On March 24, 1989, the Exxon Valdez grounded on Bligh Reef in Prince William Sound, rupturing the hull and spilling oil into the pristine waters of Alaska. In all, nearly 11 million gallons of crude oil devastated this remote and biologically productive body of water. Hundreds of thousands of birds, mammals, and other marine organisms were killed or injured.
In response to the spill, Congress enacted the Oil Pollution Act in 1990. Now, as tankers pass through Prince William Sound, they are monitored by the US Coast Guard via satellite and are accompanied by two escort vessels. All tankers must have double hulls by the year 2015. Contingency plans must now include a scenario for a spill of 12.6 million gallons, training drills, and rapid notification of incidents.
Twenty-five years later, NOAA scientists continue to monitor the areas affected by the Valdez spill and use this knowledge to refine their approach to future spills.
One of the most significant advancements is ERMA®. It’s an online tool that gathers all sorts of data like ocean currents and weather, current ship locations, and the predicted path of the oil in real time. This data is layered on a single map with the resources that may be damaged. These maps give emergency managers the information they need to make better decisions when responding to the spill.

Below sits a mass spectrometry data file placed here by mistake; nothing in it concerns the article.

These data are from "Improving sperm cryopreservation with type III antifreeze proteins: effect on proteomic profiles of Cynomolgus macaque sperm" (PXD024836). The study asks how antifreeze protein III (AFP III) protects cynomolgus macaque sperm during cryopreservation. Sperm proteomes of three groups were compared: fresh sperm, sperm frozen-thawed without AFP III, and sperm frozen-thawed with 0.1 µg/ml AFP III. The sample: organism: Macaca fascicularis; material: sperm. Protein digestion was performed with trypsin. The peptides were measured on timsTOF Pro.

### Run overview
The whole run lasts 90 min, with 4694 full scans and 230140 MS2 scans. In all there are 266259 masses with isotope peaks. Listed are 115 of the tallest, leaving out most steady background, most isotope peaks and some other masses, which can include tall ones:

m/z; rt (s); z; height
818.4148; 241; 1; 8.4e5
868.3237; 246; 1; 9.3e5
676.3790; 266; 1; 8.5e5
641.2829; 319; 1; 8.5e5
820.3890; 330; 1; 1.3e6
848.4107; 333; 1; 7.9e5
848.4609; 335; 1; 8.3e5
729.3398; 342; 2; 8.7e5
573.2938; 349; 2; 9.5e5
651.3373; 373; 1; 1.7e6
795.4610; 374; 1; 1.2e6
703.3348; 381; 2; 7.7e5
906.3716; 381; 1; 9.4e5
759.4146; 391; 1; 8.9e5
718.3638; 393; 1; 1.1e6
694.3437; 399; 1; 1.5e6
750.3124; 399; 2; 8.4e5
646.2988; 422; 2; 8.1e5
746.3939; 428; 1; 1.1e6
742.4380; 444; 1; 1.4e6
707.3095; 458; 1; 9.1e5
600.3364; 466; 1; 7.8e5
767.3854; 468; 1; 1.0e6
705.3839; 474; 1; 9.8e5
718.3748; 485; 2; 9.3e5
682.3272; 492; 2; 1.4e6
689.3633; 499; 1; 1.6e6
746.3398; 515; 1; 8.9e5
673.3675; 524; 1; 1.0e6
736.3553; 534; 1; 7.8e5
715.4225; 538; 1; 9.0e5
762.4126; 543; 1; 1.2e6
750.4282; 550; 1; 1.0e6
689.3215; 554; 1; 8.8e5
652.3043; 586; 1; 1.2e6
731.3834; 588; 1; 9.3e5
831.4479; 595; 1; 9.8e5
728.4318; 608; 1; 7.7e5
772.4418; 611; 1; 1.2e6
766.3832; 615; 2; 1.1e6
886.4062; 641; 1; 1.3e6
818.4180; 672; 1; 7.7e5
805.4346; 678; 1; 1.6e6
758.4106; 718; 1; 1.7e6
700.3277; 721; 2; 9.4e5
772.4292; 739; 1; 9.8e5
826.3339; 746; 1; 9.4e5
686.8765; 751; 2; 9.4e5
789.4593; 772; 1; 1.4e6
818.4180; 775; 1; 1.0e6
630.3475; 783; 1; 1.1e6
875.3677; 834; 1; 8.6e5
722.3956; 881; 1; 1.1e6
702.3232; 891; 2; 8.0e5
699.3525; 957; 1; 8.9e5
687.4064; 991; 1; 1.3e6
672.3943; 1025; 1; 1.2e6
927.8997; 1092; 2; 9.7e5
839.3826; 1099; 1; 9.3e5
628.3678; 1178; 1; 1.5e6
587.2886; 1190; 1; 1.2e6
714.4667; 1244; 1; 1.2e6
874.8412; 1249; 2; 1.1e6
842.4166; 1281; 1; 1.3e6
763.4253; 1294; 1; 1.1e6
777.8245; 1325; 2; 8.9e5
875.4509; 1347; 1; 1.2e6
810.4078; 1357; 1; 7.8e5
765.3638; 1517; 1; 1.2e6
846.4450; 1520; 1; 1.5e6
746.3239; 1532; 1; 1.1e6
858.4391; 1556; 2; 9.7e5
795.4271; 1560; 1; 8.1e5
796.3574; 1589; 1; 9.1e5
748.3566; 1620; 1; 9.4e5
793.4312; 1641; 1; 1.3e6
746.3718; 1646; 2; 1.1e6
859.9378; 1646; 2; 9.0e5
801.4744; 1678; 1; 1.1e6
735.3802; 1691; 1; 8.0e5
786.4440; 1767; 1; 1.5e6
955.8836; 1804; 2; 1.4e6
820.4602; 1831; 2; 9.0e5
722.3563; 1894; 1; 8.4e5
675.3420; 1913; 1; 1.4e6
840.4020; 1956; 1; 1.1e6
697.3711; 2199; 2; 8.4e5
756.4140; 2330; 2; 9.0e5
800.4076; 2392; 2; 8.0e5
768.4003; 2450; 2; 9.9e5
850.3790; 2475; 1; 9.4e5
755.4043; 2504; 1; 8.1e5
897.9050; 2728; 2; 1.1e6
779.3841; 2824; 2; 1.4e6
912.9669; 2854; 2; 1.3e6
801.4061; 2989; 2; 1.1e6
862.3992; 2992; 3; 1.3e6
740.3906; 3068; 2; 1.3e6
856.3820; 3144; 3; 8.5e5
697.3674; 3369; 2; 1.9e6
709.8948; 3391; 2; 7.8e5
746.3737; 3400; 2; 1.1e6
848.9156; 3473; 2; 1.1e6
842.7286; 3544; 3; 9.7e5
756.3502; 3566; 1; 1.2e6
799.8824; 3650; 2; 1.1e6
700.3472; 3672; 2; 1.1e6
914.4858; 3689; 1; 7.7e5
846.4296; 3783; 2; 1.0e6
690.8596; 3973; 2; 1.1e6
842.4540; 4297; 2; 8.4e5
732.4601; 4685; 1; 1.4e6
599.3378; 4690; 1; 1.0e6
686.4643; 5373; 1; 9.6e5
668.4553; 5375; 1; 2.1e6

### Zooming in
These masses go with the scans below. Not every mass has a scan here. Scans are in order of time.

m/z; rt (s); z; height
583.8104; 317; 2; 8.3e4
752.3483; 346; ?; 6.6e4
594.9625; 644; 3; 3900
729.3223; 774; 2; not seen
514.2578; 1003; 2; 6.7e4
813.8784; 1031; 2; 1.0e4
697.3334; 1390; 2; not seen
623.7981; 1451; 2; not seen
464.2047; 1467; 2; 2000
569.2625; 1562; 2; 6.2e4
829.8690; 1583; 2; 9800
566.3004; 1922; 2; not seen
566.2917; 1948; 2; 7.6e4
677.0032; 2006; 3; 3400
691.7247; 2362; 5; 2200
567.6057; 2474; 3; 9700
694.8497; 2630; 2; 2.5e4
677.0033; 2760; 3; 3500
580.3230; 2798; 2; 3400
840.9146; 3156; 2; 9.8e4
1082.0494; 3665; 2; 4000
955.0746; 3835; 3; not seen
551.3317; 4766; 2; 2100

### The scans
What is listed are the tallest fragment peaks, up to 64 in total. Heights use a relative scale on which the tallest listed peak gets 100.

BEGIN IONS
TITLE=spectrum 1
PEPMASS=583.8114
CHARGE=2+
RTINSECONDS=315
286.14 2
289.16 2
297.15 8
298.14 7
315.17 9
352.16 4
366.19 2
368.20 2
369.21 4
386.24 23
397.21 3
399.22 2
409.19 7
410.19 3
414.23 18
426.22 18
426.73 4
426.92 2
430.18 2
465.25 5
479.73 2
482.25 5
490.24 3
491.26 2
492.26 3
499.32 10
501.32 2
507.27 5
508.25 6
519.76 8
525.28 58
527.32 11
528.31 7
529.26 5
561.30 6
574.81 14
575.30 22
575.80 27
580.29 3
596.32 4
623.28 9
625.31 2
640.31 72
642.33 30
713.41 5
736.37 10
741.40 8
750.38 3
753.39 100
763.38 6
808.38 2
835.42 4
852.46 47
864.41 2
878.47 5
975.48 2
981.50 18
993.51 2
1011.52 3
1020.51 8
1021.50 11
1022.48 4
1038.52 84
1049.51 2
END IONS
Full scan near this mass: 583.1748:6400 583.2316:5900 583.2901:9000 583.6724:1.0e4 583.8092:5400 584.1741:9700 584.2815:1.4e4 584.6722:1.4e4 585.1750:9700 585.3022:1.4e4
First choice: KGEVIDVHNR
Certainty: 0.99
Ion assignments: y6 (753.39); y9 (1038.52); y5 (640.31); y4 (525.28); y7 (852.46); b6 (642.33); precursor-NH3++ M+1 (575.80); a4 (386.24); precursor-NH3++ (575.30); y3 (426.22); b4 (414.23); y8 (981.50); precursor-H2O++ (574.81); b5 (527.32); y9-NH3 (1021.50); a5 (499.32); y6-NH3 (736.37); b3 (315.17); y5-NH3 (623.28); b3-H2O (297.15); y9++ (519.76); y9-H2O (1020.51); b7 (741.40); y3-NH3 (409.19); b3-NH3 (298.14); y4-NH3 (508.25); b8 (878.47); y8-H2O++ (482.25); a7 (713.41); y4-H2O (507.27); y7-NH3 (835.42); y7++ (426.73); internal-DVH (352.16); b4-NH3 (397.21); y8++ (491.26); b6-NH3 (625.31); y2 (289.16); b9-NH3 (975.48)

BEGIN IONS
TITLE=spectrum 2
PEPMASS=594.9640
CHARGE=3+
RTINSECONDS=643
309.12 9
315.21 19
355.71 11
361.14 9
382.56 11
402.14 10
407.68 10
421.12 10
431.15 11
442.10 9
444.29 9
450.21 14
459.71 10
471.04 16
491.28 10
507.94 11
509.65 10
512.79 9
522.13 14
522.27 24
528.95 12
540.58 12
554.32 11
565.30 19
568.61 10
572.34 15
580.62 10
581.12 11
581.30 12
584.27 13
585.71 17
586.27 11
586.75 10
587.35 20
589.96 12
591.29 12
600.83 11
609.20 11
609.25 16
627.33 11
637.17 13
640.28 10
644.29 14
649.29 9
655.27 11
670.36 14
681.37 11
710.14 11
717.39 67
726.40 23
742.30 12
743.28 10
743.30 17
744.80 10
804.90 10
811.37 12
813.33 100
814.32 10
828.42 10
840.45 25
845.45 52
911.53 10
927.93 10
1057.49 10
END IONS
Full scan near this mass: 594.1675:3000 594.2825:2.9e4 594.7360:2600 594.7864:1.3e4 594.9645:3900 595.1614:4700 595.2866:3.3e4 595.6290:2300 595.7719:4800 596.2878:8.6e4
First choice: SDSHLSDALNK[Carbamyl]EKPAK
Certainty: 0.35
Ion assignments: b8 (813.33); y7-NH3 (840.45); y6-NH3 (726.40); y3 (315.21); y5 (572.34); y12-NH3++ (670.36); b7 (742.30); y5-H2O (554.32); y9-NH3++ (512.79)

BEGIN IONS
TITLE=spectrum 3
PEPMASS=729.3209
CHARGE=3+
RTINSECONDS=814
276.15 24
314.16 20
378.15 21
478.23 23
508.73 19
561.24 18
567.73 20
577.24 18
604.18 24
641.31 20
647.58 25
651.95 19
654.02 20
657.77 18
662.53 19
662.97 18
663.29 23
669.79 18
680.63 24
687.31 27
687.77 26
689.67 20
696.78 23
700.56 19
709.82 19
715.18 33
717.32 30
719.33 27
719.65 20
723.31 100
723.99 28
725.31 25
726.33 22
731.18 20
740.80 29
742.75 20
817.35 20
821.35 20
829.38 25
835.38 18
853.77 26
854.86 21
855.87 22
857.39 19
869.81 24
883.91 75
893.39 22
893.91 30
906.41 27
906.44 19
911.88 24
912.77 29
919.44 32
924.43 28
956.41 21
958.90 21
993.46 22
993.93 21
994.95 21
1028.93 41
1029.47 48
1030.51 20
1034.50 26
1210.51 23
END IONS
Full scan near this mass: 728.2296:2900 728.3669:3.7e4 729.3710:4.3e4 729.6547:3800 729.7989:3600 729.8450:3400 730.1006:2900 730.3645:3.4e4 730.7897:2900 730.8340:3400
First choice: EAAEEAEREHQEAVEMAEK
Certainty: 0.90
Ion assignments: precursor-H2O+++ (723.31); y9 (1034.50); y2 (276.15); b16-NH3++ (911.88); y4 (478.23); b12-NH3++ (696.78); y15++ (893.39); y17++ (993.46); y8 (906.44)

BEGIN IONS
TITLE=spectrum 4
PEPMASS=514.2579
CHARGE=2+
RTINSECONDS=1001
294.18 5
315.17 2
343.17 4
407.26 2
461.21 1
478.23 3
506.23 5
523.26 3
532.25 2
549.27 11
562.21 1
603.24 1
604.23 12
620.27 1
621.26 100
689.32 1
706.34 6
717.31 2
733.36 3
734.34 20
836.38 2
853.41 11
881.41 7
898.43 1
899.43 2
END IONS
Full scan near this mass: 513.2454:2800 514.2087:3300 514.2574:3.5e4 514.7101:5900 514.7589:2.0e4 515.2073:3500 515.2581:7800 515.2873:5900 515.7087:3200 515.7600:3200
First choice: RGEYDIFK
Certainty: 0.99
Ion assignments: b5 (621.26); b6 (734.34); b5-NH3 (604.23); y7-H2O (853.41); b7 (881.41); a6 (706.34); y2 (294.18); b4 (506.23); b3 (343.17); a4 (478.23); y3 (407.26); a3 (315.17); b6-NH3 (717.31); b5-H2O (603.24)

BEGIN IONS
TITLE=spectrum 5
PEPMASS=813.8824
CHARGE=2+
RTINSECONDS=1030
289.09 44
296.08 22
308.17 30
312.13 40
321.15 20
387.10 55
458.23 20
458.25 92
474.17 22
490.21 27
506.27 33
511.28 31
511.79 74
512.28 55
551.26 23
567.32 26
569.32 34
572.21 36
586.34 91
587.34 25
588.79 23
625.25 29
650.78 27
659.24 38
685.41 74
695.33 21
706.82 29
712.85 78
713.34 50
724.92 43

ERMA was developed during the Deepwater Horizon oil spill in 2010. These maps helped coordinate emergency response efforts across federal, state, and local partners. And they’ve been crucial to assessing the damage to fish, wildlife, surrounding habitats, and the public use of those resources.
Oil spills will always pose a major threat to marine life, our beaches and wetlands, and our livelihoods. And NOAA will continue to refine these tools and develop new technologies to improve how we respond to these disasters.